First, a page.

In the marital stream, husbands made unilateral decisions because married women did not have the right to vote, execute wills or contracts, own or inherit property and husbands controlled their wages based on sexist stereotypes that women can't think and need a man to govern them.

This dehumanization of women then begot more laws that authorized men to beat women except "no husband shall beat his wife after ten o'clock at night or on Sundays." These chastisement laws or legalized beatings were enacted to give men the privilege to discipline their property. Under the "Rule of Thumb", a husband could beat his wife with a "rod or switch as long as its circumference was no greater than the girth of the base of the man's right thumb."

Changing archaic sexist views does not come easy. More than a century after courts rescinded men's privilege to beat women, a court in 1984 boldly stated that "any notion of a husband's prerogative to physically discipline his wife is an 'increasingly outdated misconception.'"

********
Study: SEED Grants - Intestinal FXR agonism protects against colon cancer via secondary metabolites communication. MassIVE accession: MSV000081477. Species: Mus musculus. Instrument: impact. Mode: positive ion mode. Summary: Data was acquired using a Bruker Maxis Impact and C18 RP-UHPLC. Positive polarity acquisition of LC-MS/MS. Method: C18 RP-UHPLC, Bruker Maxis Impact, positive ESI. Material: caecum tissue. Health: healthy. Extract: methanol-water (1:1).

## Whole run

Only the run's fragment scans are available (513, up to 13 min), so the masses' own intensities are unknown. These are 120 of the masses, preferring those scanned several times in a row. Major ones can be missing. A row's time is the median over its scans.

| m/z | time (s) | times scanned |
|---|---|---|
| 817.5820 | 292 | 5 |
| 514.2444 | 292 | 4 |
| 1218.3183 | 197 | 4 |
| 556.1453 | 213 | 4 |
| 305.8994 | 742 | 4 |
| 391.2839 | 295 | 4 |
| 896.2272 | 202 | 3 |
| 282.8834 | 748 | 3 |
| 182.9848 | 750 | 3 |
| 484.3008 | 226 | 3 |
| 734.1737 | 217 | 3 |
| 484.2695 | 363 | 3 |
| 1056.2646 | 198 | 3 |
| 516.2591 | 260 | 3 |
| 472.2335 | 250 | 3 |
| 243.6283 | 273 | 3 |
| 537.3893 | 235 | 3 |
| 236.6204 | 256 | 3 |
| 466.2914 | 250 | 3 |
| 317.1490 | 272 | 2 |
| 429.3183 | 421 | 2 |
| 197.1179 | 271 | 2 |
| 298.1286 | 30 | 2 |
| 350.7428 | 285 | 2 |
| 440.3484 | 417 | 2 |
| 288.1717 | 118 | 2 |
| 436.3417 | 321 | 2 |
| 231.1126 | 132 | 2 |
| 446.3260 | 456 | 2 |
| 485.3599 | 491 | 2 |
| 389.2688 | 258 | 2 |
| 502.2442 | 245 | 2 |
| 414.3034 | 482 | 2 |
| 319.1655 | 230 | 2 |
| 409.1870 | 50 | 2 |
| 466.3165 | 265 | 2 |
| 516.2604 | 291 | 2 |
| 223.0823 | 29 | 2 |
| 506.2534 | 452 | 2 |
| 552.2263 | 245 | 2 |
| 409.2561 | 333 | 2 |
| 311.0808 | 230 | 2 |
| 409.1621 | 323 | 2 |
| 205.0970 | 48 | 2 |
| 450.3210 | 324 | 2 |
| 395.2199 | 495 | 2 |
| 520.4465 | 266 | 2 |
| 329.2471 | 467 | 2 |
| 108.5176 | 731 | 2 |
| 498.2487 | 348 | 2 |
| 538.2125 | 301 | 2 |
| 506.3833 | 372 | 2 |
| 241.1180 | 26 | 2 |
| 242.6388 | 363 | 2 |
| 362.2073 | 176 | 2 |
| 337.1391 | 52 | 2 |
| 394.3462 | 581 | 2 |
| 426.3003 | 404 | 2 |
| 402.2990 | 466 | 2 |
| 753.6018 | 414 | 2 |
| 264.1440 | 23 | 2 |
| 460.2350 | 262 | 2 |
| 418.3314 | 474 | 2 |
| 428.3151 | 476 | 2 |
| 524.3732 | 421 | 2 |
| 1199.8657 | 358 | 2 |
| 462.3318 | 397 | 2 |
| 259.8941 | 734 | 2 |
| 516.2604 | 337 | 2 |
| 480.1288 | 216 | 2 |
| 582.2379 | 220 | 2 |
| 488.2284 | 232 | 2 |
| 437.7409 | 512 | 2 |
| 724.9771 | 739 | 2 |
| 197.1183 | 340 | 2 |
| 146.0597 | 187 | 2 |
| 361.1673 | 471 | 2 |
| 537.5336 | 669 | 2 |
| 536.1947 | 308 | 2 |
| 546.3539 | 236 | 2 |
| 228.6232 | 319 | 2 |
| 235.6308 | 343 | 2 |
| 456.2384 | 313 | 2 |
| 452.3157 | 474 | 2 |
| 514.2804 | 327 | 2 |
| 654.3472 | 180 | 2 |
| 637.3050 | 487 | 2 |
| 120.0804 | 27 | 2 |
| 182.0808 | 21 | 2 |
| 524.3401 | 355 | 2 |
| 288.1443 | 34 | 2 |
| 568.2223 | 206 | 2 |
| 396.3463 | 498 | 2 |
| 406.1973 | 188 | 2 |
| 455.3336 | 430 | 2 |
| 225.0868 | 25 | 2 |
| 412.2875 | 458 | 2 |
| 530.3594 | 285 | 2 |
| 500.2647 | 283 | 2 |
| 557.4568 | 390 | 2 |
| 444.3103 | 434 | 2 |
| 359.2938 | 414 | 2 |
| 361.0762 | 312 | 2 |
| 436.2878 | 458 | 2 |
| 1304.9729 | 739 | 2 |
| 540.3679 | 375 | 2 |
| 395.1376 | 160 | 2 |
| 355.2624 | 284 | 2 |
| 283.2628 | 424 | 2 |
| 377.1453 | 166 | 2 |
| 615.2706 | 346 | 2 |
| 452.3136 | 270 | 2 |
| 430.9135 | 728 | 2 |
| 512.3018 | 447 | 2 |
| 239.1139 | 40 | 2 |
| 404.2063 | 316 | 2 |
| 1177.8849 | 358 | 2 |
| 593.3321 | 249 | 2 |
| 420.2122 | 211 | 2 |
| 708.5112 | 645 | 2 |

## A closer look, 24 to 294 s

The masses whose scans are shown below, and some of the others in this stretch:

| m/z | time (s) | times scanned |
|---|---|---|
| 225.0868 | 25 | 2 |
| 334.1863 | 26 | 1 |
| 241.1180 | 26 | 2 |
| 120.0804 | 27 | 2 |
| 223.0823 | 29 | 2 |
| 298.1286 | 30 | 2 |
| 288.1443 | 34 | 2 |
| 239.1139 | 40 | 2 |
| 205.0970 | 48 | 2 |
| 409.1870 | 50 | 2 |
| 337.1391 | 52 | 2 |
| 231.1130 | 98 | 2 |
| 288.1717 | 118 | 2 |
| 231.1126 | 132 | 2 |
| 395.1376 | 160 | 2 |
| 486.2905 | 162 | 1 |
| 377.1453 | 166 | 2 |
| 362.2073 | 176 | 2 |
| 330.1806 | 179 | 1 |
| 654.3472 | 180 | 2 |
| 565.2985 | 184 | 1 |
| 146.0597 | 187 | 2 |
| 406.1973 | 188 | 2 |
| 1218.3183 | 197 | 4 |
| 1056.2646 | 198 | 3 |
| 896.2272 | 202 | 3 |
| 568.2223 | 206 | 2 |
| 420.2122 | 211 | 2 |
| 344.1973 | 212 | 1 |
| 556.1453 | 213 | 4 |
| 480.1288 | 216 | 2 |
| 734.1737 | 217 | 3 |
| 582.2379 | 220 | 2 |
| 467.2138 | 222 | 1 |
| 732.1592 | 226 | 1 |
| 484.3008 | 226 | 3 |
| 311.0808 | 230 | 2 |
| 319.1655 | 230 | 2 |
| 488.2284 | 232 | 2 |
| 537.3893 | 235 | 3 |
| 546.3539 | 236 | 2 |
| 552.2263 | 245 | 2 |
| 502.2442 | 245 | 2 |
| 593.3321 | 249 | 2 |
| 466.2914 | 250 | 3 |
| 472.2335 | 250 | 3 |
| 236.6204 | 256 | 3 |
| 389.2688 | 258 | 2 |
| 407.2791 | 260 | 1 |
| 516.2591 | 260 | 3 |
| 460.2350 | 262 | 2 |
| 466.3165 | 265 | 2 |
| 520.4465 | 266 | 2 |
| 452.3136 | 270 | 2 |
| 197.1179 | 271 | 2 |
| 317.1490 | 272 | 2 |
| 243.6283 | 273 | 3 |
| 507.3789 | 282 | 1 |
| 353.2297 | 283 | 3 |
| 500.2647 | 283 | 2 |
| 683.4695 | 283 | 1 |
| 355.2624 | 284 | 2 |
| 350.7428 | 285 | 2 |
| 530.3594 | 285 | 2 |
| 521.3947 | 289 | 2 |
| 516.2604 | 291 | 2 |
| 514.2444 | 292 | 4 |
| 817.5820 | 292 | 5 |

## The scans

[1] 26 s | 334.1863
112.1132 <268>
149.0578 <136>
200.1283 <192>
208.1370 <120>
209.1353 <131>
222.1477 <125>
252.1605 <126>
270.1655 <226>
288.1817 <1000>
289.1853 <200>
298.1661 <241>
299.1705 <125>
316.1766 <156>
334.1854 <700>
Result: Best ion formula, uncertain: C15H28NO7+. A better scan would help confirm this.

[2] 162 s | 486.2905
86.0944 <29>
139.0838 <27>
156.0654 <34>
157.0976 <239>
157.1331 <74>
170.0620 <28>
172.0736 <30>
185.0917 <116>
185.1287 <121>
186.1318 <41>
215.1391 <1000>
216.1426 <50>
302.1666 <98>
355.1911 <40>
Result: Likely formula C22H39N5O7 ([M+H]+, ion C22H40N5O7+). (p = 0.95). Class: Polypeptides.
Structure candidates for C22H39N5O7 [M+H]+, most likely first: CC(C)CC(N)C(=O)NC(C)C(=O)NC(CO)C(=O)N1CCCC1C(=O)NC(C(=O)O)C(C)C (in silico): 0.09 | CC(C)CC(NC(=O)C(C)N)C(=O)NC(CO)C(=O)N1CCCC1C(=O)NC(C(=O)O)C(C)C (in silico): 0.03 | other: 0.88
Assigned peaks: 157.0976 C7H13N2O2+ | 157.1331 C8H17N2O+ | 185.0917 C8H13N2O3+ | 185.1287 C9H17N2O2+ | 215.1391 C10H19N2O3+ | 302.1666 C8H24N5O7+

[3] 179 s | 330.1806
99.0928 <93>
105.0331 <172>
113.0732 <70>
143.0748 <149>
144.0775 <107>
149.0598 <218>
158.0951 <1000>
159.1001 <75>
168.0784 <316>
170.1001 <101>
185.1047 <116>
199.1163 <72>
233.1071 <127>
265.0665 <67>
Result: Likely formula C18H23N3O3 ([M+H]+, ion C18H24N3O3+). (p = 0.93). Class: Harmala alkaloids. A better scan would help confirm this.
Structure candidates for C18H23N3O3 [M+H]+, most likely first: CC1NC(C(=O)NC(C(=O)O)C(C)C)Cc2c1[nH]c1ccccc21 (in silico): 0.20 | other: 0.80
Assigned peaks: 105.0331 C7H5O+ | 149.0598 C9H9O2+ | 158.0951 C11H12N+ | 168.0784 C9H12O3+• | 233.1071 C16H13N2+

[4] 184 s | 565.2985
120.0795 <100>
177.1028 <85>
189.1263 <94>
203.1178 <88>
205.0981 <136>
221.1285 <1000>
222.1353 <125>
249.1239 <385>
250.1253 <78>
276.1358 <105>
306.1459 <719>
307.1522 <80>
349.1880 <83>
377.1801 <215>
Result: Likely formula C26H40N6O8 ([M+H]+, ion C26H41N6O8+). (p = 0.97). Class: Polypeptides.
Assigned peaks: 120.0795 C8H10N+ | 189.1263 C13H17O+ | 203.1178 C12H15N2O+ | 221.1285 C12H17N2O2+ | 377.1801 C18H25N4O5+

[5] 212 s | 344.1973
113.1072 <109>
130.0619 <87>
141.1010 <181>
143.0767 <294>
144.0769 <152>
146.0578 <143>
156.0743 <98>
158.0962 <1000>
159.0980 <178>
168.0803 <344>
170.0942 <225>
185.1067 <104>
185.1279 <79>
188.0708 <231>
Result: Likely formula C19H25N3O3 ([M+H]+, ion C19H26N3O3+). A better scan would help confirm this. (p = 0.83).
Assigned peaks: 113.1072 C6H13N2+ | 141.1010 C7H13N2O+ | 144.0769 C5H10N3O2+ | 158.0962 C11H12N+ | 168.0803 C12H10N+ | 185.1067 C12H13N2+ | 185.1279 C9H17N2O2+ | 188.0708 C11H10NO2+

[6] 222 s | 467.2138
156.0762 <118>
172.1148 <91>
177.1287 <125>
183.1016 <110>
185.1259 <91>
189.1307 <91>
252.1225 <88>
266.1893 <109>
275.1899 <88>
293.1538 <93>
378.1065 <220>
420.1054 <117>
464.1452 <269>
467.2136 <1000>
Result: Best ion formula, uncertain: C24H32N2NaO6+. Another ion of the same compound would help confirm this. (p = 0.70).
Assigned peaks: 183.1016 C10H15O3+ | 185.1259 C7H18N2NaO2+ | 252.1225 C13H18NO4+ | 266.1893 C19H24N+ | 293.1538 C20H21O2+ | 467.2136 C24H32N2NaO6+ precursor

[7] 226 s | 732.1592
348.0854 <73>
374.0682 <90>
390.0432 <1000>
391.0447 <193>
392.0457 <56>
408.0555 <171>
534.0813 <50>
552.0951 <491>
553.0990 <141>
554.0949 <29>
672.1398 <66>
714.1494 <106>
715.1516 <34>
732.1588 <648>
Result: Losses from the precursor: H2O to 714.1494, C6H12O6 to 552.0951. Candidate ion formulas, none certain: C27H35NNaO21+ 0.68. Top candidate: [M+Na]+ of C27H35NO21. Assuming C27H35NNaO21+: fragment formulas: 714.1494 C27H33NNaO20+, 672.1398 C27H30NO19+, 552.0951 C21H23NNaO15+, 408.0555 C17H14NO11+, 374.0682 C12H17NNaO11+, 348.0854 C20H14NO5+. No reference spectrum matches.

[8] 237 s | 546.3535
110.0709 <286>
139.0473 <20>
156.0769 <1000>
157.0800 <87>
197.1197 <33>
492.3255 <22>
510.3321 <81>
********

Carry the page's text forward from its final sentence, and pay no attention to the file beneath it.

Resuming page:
Chastisement laws were rescinded but not before begetting men's privilege or immunity from enforcement measures to protect women. During the chastisement years, husbands evaded criminal assault charges because wife beating is such a "trivial complaint", "just a private family matter" that "ought to be left to family government."  This view persisted over the years, replacing chastisement laws with a legal system that condoned violence against women by not providing them with legal protection from beatings. In 1945, a California statute criminalizing wife beatings was held unconstitutional.  In the 1960s, criminal courts transferred domestic violence cases to family courts, which applied civil laws. In 1966, grounds for divorce included beatings when there was proof of a "sufficient" number of beatings. In the 1970s, many cities denied welfare to battered women who left their husbands.